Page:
If you were asked to describe yourself as an entrepreneur in a few words, what would you say?
Andrea Heuston: I have that high tolerance for risk — I’m really happy to look over the edge of a building, jump and know that I’ll grow wings before I hit the bottom. I also have grit, a ton of passion and I’m super tenacious. If I feel like I need to go after something, I’ll go after it comes hell or high water.
Tell us about what your company does and how did it change over the years?
Andrea Heuston: Artitudes began as a ‘traditional’ graphic design firm – creating logos and branded content (newsletters, brochures, postcards, etc) for clients. As technology changed so did we, moving into the online world. However, I quickly found out that killer creative skills are just the tip of the spear. To be successful, we had to find a niche and own it and that’s what we’ve done. Today we are an experiential design firm – we specialize in designing and executing corporate events – from visual concepts, video, motion graphics, and animation to presentation design to speaker training and support, for events from 5 to 50,000 attendees.
We understand how people communicate across media and platforms, and how to integrate strategic and brand alignment. There are very few companies that focus on creating audience connections through communications, both visual and otherwise, and do it well, and that’s what we do. We had to look for a need that was there that we could fill in a highly valuable way, using our creative skills and strategy.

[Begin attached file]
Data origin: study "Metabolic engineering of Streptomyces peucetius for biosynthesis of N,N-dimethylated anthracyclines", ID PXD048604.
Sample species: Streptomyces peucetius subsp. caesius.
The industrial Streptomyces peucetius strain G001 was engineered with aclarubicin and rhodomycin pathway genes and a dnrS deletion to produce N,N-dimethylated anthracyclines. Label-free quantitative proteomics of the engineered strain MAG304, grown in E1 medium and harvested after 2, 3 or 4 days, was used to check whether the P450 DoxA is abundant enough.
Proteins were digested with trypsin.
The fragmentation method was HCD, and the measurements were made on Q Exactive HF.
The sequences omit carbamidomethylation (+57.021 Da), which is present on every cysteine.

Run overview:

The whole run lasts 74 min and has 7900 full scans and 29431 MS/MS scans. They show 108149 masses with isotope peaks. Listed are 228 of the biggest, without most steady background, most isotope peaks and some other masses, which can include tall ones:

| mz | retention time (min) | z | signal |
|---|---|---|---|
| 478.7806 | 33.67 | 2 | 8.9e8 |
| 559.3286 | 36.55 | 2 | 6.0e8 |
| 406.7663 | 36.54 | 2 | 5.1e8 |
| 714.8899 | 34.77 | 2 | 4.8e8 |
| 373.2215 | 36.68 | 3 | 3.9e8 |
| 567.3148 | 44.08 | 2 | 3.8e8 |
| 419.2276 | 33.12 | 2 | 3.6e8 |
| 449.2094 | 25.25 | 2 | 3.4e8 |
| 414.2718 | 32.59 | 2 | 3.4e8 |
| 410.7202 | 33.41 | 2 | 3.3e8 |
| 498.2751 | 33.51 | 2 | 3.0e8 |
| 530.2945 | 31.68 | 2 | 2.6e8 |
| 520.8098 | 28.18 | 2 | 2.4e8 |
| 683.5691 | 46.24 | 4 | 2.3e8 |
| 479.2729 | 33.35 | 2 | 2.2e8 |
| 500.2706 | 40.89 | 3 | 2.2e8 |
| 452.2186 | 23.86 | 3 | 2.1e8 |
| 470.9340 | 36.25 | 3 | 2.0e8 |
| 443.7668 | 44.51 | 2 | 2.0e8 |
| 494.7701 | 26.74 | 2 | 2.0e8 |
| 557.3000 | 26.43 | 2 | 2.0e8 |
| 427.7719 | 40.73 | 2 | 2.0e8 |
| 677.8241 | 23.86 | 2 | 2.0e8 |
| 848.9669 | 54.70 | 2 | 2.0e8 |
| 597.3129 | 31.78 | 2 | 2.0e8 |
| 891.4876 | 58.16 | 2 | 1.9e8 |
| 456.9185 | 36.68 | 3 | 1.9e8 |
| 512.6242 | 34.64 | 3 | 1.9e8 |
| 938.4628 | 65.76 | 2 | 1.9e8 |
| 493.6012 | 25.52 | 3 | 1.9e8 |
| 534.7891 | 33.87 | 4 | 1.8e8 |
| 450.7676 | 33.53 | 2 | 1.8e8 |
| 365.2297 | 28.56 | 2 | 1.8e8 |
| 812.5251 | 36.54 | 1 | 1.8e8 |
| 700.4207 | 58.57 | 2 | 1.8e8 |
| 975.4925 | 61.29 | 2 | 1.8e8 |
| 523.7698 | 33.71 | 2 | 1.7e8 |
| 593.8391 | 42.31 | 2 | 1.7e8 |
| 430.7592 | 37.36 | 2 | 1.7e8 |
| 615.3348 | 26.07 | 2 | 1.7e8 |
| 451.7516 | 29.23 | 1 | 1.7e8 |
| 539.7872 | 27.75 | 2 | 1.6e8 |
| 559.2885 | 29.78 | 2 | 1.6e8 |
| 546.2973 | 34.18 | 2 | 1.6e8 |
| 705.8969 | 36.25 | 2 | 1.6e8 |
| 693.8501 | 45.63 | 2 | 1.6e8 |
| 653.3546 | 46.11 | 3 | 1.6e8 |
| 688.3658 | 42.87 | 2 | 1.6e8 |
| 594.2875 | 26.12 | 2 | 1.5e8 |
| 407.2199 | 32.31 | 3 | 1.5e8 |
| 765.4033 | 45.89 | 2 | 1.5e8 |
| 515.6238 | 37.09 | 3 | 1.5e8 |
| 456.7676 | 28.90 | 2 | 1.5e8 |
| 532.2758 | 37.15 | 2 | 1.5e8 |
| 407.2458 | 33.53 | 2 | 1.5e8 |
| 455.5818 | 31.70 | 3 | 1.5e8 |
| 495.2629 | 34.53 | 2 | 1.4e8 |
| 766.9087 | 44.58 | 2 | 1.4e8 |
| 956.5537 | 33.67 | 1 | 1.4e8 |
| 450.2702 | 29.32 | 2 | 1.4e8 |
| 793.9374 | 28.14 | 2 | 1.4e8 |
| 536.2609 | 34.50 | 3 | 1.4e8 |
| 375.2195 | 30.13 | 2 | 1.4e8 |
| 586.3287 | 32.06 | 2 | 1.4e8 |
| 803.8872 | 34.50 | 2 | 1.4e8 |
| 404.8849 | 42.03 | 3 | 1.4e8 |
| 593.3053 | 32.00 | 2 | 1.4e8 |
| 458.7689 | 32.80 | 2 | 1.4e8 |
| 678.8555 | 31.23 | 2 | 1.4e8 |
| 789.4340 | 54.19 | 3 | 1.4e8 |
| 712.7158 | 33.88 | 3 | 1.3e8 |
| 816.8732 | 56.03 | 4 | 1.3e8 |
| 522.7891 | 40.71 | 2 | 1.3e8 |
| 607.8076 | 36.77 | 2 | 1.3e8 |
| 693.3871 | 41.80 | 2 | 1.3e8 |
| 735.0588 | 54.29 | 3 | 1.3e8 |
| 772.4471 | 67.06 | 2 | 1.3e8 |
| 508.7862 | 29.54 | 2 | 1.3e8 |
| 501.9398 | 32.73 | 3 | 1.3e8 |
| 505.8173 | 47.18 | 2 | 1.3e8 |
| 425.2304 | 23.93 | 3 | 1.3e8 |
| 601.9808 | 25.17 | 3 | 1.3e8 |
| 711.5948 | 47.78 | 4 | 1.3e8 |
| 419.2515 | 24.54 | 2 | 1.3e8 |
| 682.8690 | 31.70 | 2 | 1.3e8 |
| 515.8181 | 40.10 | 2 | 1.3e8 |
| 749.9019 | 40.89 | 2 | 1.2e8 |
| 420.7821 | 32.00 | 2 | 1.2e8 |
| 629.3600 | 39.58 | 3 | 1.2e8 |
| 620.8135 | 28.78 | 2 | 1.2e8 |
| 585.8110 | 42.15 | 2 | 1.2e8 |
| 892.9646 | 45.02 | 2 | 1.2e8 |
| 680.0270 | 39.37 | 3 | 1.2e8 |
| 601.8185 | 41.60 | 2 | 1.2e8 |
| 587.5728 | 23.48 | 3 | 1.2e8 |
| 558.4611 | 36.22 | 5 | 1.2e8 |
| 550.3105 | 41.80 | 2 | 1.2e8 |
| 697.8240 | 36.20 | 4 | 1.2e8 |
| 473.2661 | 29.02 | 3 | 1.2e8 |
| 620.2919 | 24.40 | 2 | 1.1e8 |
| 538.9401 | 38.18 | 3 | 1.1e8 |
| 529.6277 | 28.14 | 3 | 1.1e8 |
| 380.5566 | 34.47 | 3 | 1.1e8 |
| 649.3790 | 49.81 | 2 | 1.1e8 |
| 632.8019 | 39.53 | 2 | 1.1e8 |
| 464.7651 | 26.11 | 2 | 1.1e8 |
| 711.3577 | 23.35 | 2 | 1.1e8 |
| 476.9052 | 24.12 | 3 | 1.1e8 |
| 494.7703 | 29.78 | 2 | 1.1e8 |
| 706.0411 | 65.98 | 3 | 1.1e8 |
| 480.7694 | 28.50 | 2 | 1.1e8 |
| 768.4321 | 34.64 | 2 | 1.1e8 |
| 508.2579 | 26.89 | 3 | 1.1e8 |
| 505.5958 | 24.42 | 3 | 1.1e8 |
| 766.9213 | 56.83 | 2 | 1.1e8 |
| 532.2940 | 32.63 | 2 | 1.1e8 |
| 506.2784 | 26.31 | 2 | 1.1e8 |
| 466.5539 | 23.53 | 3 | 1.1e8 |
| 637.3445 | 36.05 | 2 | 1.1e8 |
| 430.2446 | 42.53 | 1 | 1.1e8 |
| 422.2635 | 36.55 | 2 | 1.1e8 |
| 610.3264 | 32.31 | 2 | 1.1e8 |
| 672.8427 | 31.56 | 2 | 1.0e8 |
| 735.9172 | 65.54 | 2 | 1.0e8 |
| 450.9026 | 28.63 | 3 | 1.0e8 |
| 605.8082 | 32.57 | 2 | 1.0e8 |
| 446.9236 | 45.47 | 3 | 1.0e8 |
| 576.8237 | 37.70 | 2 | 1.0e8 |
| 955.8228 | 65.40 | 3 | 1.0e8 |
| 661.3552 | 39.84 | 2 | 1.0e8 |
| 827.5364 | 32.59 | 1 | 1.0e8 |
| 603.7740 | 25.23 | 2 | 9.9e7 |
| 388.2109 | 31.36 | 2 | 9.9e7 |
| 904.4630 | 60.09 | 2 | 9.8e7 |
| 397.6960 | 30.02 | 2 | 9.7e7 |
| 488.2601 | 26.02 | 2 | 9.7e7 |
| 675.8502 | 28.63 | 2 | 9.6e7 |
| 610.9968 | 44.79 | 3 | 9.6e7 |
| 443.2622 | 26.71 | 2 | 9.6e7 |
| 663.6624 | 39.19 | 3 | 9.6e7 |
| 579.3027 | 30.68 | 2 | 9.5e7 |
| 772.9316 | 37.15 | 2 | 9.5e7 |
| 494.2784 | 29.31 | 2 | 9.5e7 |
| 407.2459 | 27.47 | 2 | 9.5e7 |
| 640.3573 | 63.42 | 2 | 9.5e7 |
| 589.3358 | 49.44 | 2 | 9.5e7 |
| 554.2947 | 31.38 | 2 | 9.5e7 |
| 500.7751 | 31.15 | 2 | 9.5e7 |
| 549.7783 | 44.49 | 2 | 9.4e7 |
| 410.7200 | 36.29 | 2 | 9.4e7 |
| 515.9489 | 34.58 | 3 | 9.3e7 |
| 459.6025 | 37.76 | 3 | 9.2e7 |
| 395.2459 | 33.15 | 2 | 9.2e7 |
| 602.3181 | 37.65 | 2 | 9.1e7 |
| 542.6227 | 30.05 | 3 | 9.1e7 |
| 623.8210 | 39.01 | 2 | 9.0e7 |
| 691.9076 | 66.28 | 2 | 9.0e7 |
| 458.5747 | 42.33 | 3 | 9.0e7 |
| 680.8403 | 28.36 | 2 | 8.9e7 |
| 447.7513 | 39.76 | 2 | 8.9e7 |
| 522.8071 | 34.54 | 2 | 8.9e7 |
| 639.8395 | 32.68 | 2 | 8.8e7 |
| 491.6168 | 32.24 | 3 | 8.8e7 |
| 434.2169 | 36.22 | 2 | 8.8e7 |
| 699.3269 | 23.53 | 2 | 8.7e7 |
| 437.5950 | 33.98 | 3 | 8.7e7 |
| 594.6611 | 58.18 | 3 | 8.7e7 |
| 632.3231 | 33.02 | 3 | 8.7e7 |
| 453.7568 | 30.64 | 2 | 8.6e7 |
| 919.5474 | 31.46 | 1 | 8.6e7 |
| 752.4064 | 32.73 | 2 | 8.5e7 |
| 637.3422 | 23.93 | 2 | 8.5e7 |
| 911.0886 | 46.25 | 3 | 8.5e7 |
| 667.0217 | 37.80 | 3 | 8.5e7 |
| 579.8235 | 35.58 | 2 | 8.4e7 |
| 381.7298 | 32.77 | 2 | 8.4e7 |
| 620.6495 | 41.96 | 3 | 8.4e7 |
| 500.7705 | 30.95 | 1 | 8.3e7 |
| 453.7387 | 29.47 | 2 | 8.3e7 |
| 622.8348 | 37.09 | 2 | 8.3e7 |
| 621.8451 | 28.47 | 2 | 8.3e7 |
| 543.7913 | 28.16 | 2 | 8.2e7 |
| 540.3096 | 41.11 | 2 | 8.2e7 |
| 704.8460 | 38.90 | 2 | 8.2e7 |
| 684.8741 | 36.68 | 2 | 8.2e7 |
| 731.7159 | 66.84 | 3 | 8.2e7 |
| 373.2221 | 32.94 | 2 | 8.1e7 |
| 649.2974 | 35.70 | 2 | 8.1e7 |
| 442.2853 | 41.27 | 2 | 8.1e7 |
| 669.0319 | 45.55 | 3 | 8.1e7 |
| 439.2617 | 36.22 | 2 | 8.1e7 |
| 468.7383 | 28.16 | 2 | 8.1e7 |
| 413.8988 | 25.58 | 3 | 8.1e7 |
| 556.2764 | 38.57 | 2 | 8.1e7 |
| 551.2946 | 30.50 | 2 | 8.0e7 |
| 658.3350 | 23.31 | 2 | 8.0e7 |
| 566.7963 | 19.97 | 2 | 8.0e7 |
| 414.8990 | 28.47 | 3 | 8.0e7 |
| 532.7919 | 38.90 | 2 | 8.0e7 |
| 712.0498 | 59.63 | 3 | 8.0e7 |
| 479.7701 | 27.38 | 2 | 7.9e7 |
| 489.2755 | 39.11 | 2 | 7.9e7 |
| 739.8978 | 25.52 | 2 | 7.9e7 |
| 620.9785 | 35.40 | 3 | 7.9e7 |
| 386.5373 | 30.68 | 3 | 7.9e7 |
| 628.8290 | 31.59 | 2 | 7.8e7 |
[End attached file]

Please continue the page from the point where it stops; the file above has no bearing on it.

Thank you for all that. Now for the main focus of this interview. With close to 11.000 new businesses registered daily in the US, what must an entrepreneur assume when starting a business?
Andrea Heuston: Obviously, the main one would be to assume that you’ll have a lot of competition – whether you’re launching a cookie business and selling at Farmers Markets, launching a photography App, or a new wine brand, chances are somebody has something similar. Do your research. And then do some more. The more work you can do defining your audience and your differentiators, the better poised you will be for success.
I started as a solopreneur and grew the business organically over time, but if I were starting a new business today, I would research the heck out of the space and have my brand well defined before launch.
Did you make any wrong assumptions before starting a business that you ended up paying dearly for?